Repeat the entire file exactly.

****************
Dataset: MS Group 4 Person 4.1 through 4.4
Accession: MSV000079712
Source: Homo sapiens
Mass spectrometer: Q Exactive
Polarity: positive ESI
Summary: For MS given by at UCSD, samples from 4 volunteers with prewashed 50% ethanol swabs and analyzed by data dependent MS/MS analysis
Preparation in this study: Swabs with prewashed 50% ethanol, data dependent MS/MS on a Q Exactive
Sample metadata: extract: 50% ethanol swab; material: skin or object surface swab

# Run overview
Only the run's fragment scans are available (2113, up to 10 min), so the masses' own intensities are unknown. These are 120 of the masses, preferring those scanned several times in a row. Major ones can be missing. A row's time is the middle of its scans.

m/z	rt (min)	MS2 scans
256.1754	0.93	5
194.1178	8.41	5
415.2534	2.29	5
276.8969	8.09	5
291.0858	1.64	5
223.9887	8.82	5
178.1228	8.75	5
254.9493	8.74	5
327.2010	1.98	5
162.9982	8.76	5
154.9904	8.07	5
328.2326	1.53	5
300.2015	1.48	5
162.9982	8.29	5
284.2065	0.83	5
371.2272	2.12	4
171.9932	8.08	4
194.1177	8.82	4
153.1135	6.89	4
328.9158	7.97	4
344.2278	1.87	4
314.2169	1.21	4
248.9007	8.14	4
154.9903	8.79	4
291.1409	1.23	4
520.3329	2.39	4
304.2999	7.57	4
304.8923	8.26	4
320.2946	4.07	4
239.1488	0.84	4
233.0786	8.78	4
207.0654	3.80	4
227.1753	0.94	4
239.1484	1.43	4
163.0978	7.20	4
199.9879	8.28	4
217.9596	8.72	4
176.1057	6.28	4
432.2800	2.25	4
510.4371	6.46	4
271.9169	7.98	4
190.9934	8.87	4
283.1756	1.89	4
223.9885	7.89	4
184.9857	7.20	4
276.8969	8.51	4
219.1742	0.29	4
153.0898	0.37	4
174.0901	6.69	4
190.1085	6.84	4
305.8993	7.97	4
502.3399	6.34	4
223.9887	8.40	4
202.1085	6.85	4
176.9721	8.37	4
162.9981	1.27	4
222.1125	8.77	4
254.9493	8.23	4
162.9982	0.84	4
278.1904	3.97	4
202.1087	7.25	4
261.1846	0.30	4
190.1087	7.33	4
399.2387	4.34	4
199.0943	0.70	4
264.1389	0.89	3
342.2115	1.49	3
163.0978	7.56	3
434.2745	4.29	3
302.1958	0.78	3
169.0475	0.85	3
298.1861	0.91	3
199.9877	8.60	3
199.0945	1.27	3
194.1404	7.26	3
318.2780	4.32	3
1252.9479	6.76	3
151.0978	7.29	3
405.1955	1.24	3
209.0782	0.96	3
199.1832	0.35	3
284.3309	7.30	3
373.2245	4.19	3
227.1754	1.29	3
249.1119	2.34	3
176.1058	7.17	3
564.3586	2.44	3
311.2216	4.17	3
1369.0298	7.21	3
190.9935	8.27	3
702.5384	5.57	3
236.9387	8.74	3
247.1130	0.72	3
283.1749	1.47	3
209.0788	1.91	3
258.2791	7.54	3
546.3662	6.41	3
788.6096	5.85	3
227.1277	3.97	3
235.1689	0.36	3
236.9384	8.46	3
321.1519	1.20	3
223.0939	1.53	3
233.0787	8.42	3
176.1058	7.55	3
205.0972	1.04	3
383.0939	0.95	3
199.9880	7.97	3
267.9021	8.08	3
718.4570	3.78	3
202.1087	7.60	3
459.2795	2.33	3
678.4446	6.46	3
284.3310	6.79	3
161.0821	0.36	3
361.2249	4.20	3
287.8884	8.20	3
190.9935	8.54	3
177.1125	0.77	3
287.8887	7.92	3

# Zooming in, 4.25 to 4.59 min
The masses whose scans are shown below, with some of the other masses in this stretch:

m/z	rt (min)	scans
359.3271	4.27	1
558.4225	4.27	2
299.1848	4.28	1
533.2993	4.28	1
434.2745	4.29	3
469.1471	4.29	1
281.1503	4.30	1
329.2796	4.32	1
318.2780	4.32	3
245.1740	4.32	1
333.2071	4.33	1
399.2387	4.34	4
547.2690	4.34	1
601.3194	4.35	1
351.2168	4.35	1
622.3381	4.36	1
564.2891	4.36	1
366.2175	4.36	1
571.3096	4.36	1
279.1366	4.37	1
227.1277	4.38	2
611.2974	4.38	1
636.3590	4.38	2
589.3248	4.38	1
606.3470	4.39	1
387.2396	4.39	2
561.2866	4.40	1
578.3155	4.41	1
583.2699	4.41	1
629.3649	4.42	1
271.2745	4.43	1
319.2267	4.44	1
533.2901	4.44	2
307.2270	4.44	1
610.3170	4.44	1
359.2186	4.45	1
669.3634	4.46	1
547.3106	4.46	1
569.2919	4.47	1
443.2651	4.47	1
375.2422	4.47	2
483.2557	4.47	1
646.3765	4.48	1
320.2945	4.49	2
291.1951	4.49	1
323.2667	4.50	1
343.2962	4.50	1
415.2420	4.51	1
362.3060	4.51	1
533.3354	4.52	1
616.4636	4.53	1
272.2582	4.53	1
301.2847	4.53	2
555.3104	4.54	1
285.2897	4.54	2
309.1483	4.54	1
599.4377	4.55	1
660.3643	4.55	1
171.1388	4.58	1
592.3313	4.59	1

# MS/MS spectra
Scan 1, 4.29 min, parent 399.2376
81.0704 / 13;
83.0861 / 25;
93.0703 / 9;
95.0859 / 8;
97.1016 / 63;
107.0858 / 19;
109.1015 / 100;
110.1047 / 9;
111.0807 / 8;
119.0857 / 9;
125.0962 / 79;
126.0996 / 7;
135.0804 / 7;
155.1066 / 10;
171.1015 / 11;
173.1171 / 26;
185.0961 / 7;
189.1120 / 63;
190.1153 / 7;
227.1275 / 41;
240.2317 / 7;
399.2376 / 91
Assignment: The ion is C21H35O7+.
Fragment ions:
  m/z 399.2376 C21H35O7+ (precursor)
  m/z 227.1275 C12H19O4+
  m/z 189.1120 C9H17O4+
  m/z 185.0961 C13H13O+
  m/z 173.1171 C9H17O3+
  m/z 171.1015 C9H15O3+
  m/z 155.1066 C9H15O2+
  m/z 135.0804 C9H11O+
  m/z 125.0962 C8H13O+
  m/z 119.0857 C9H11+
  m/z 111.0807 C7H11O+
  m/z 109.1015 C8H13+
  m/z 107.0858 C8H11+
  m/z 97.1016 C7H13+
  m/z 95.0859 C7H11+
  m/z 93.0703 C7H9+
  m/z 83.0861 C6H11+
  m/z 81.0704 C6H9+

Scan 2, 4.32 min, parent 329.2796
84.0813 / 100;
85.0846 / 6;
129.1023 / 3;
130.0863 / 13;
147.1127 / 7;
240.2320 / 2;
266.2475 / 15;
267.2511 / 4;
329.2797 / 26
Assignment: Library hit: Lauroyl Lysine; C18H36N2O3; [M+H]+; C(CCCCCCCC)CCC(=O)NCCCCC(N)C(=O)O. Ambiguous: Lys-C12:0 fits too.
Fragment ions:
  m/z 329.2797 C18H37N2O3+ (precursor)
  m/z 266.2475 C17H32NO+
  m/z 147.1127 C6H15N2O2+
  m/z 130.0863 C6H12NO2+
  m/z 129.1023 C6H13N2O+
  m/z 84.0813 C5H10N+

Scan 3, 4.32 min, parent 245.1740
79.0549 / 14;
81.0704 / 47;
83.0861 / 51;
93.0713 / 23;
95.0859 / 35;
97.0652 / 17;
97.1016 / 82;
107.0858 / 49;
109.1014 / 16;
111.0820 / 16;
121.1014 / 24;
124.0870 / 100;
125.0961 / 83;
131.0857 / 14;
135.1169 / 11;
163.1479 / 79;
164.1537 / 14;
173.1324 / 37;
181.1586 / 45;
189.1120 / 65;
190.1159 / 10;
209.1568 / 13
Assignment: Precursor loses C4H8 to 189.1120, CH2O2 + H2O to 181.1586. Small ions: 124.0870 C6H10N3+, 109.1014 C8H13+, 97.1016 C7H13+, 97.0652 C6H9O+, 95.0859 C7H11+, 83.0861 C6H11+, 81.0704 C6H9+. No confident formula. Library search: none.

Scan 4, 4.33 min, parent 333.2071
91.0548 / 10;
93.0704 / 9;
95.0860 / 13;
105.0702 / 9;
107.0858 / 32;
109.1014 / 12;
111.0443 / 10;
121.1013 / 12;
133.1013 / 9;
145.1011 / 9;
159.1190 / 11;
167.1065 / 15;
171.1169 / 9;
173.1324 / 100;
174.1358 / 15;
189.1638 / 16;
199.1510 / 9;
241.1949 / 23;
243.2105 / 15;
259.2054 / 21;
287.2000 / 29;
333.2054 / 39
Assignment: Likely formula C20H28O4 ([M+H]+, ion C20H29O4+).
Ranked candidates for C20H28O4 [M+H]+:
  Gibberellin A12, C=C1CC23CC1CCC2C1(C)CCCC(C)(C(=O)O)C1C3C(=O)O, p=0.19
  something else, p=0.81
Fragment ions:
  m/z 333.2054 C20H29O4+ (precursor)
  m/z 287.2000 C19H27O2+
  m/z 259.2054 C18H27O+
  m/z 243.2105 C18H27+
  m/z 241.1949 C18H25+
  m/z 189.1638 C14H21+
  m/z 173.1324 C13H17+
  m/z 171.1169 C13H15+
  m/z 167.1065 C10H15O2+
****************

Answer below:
Dataset: MS Group 4 Person 4.1 through 4.4
Accession: MSV000079712
Source: Homo sapiens
Mass spectrometer: Q Exactive
Polarity: positive ESI
Summary: For MS given by at UCSD, samples from 4 volunteers with prewashed 50% ethanol swabs and analyzed by data dependent MS/MS analysis
Preparation in this study: Swabs with prewashed 50% ethanol, data dependent MS/MS on a Q Exactive
Sample metadata: extract: 50% ethanol swab; material: skin or object surface swab

# Run overview
Only the run's fragment scans are available (2113, up to 10 min), so the masses' own intensities are unknown. These are 120 of the masses, preferring those scanned several times in a row. Major ones can be missing. A row's time is the middle of its scans.

m/z	rt (min)	MS2 scans
256.1754	0.93	5
194.1178	8.41	5
415.2534	2.29	5
276.8969	8.09	5
291.0858	1.64	5
223.9887	8.82	5
178.1228	8.75	5
254.9493	8.74	5
327.2010	1.98	5
162.9982	8.76	5
154.9904	8.07	5
328.2326	1.53	5
300.2015	1.48	5
162.9982	8.29	5
284.2065	0.83	5
371.2272	2.12	4
171.9932	8.08	4
194.1177	8.82	4
153.1135	6.89	4
328.9158	7.97	4
344.2278	1.87	4
314.2169	1.21	4
248.9007	8.14	4
154.9903	8.79	4
291.1409	1.23	4
520.3329	2.39	4
304.2999	7.57	4
304.8923	8.26	4
320.2946	4.07	4
239.1488	0.84	4
233.0786	8.78	4
207.0654	3.80	4
227.1753	0.94	4
239.1484	1.43	4
163.0978	7.20	4
199.9879	8.28	4
217.9596	8.72	4
176.1057	6.28	4
432.2800	2.25	4
510.4371	6.46	4
271.9169	7.98	4
190.9934	8.87	4
283.1756	1.89	4
223.9885	7.89	4
184.9857	7.20	4
276.8969	8.51	4
219.1742	0.29	4
153.0898	0.37	4
174.0901	6.69	4
190.1085	6.84	4
305.8993	7.97	4
502.3399	6.34	4
223.9887	8.40	4
202.1085	6.85	4
176.9721	8.37	4
162.9981	1.27	4
222.1125	8.77	4
254.9493	8.23	4
162.9982	0.84	4
278.1904	3.97	4
202.1087	7.25	4
261.1846	0.30	4
190.1087	7.33	4
399.2387	4.34	4
199.0943	0.70	4
264.1389	0.89	3
342.2115	1.49	3
163.0978	7.56	3
434.2745	4.29	3
302.1958	0.78	3
169.0475	0.85	3
298.1861	0.91	3
199.9877	8.60	3
199.0945	1.27	3
194.1404	7.26	3
318.2780	4.32	3
1252.9479	6.76	3
151.0978	7.29	3
405.1955	1.24	3
209.0782	0.96	3
199.1832	0.35	3
284.3309	7.30	3
373.2245	4.19	3
227.1754	1.29	3
249.1119	2.34	3
176.1058	7.17	3
564.3586	2.44	3
311.2216	4.17	3
1369.0298	7.21	3
190.9935	8.27	3
702.5384	5.57	3
236.9387	8.74	3
247.1130	0.72	3
283.1749	1.47	3
209.0788	1.91	3
258.2791	7.54	3
546.3662	6.41	3
788.6096	5.85	3
227.1277	3.97	3
235.1689	0.36	3
236.9384	8.46	3
321.1519	1.20	3
223.0939	1.53	3
233.0787	8.42	3
176.1058	7.55	3
205.0972	1.04	3
383.0939	0.95	3
199.9880	7.97	3
267.9021	8.08	3
718.4570	3.78	3
202.1087	7.60	3
459.2795	2.33	3
678.4446	6.46	3
284.3310	6.79	3
161.0821	0.36	3
361.2249	4.20	3
287.8884	8.20	3
190.9935	8.54	3
177.1125	0.77	3
287.8887	7.92	3

# Zooming in, 4.25 to 4.59 min
The masses whose scans are shown below, with some of the other masses in this stretch:

m/z	rt (min)	scans
359.3271	4.27	1
558.4225	4.27	2
299.1848	4.28	1
533.2993	4.28	1
434.2745	4.29	3
469.1471	4.29	1
281.1503	4.30	1
329.2796	4.32	1
318.2780	4.32	3
245.1740	4.32	1
333.2071	4.33	1
399.2387	4.34	4
547.2690	4.34	1
601.3194	4.35	1
351.2168	4.35	1
622.3381	4.36	1
564.2891	4.36	1
366.2175	4.36	1
571.3096	4.36	1
279.1366	4.37	1
227.1277	4.38	2
611.2974	4.38	1
636.3590	4.38	2
589.3248	4.38	1
606.3470	4.39	1
387.2396	4.39	2
561.2866	4.40	1
578.3155	4.41	1
583.2699	4.41	1
629.3649	4.42	1
271.2745	4.43	1
319.2267	4.44	1
533.2901	4.44	2
307.2270	4.44	1
610.3170	4.44	1
359.2186	4.45	1
669.3634	4.46	1
547.3106	4.46	1
569.2919	4.47	1
443.2651	4.47	1
375.2422	4.47	2
483.2557	4.47	1
646.3765	4.48	1
320.2945	4.49	2
291.1951	4.49	1
323.2667	4.50	1
343.2962	4.50	1
415.2420	4.51	1
362.3060	4.51	1
533.3354	4.52	1
616.4636	4.53	1
272.2582	4.53	1
301.2847	4.53	2
555.3104	4.54	1
285.2897	4.54	2
309.1483	4.54	1
599.4377	4.55	1
660.3643	4.55	1
171.1388	4.58	1
592.3313	4.59	1

# MS/MS spectra
Scan 1, 4.29 min, parent 399.2376
81.0704 / 13;
83.0861 / 25;
93.0703 / 9;
95.0859 / 8;
97.1016 / 63;
107.0858 / 19;
109.1015 / 100;
110.1047 / 9;
111.0807 / 8;
119.0857 / 9;
125.0962 / 79;
126.0996 / 7;
135.0804 / 7;
155.1066 / 10;
171.1015 / 11;
173.1171 / 26;
185.0961 / 7;
189.1120 / 63;
190.1153 / 7;
227.1275 / 41;
240.2317 / 7;
399.2376 / 91
Assignment: The ion is C21H35O7+.
Fragment ions:
  m/z 399.2376 C21H35O7+ (precursor)
  m/z 227.1275 C12H19O4+
  m/z 189.1120 C9H17O4+
  m/z 185.0961 C13H13O+
  m/z 173.1171 C9H17O3+
  m/z 171.1015 C9H15O3+
  m/z 155.1066 C9H15O2+
  m/z 135.0804 C9H11O+
  m/z 125.0962 C8H13O+
  m/z 119.0857 C9H11+
  m/z 111.0807 C7H11O+
  m/z 109.1015 C8H13+
  m/z 107.0858 C8H11+
  m/z 97.1016 C7H13+
  m/z 95.0859 C7H11+
  m/z 93.0703 C7H9+
  m/z 83.0861 C6H11+
  m/z 81.0704 C6H9+

Scan 2, 4.32 min, parent 329.2796
84.0813 / 100;
85.0846 / 6;
129.1023 / 3;
130.0863 / 13;
147.1127 / 7;
240.2320 / 2;
266.2475 / 15;
267.2511 / 4;
329.2797 / 26
Assignment: Library hit: Lauroyl Lysine; C18H36N2O3; [M+H]+; C(CCCCCCCC)CCC(=O)NCCCCC(N)C(=O)O. Ambiguous: Lys-C12:0 fits too.
Fragment ions:
  m/z 329.2797 C18H37N2O3+ (precursor)
  m/z 266.2475 C17H32NO+
  m/z 147.1127 C6H15N2O2+
  m/z 130.0863 C6H12NO2+
  m/z 129.1023 C6H13N2O+
  m/z 84.0813 C5H10N+

Scan 3, 4.32 min, parent 245.1740
79.0549 / 14;
81.0704 / 47;
83.0861 / 51;
93.0713 / 23;
95.0859 / 35;
97.0652 / 17;
97.1016 / 82;
107.0858 / 49;
109.1014 / 16;
111.0820 / 16;
121.1014 / 24;
124.0870 / 100;
125.0961 / 83;
131.0857 / 14;
135.1169 / 11;
163.1479 / 79;
164.1537 / 14;
173.1324 / 37;
181.1586 / 45;
189.1120 / 65;
190.1159 / 10;
209.1568 / 13
Assignment: Precursor loses C4H8 to 189.1120, CH2O2 + H2O to 181.1586. Small ions: 124.0870 C6H10N3+, 109.1014 C8H13+, 97.1016 C7H13+, 97.0652 C6H9O+, 95.0859 C7H11+, 83.0861 C6H11+, 81.0704 C6H9+. No confident formula. Library search: none.

Scan 4, 4.33 min, parent 333.2071
91.0548 / 10;
93.0704 / 9;
95.0860 / 13;
105.0702 / 9;
107.0858 / 32;
109.1014 / 12;
111.0443 / 10;
121.1013 / 12;
133.1013 / 9;
145.1011 / 9;
159.1190 / 11;
167.1065 / 15;
171.1169 / 9;
173.1324 / 100;
174.1358 / 15;
189.1638 / 16;
199.1510 / 9;
241.1949 / 23;
243.2105 / 15;
259.2054 / 21;
287.2000 / 29;
333.2054 / 39
Assignment: Likely formula C20H28O4 ([M+H]+, ion C20H29O4+).
Ranked candidates for C20H28O4 [M+H]+:
  Gibberellin A12, C=C1CC23CC1CCC2C1(C)CCCC(C)(C(=O)O)C1C3C(=O)O, p=0.19
  something else, p=0.81
Fragment ions:
  m/z 333.2054 C20H29O4+ (precursor)
  m/z 287.2000 C19H27O2+
  m/z 259.2054 C18H27O+
  m/z 243.2105 C18H27+
  m/z 241.1949 C18H25+
  m/z 189.1638 C14H21+
  m/z 173.1324 C13H17+
  m/z 171.1169 C13H15+
  m/z 167.1065 C10H15O2+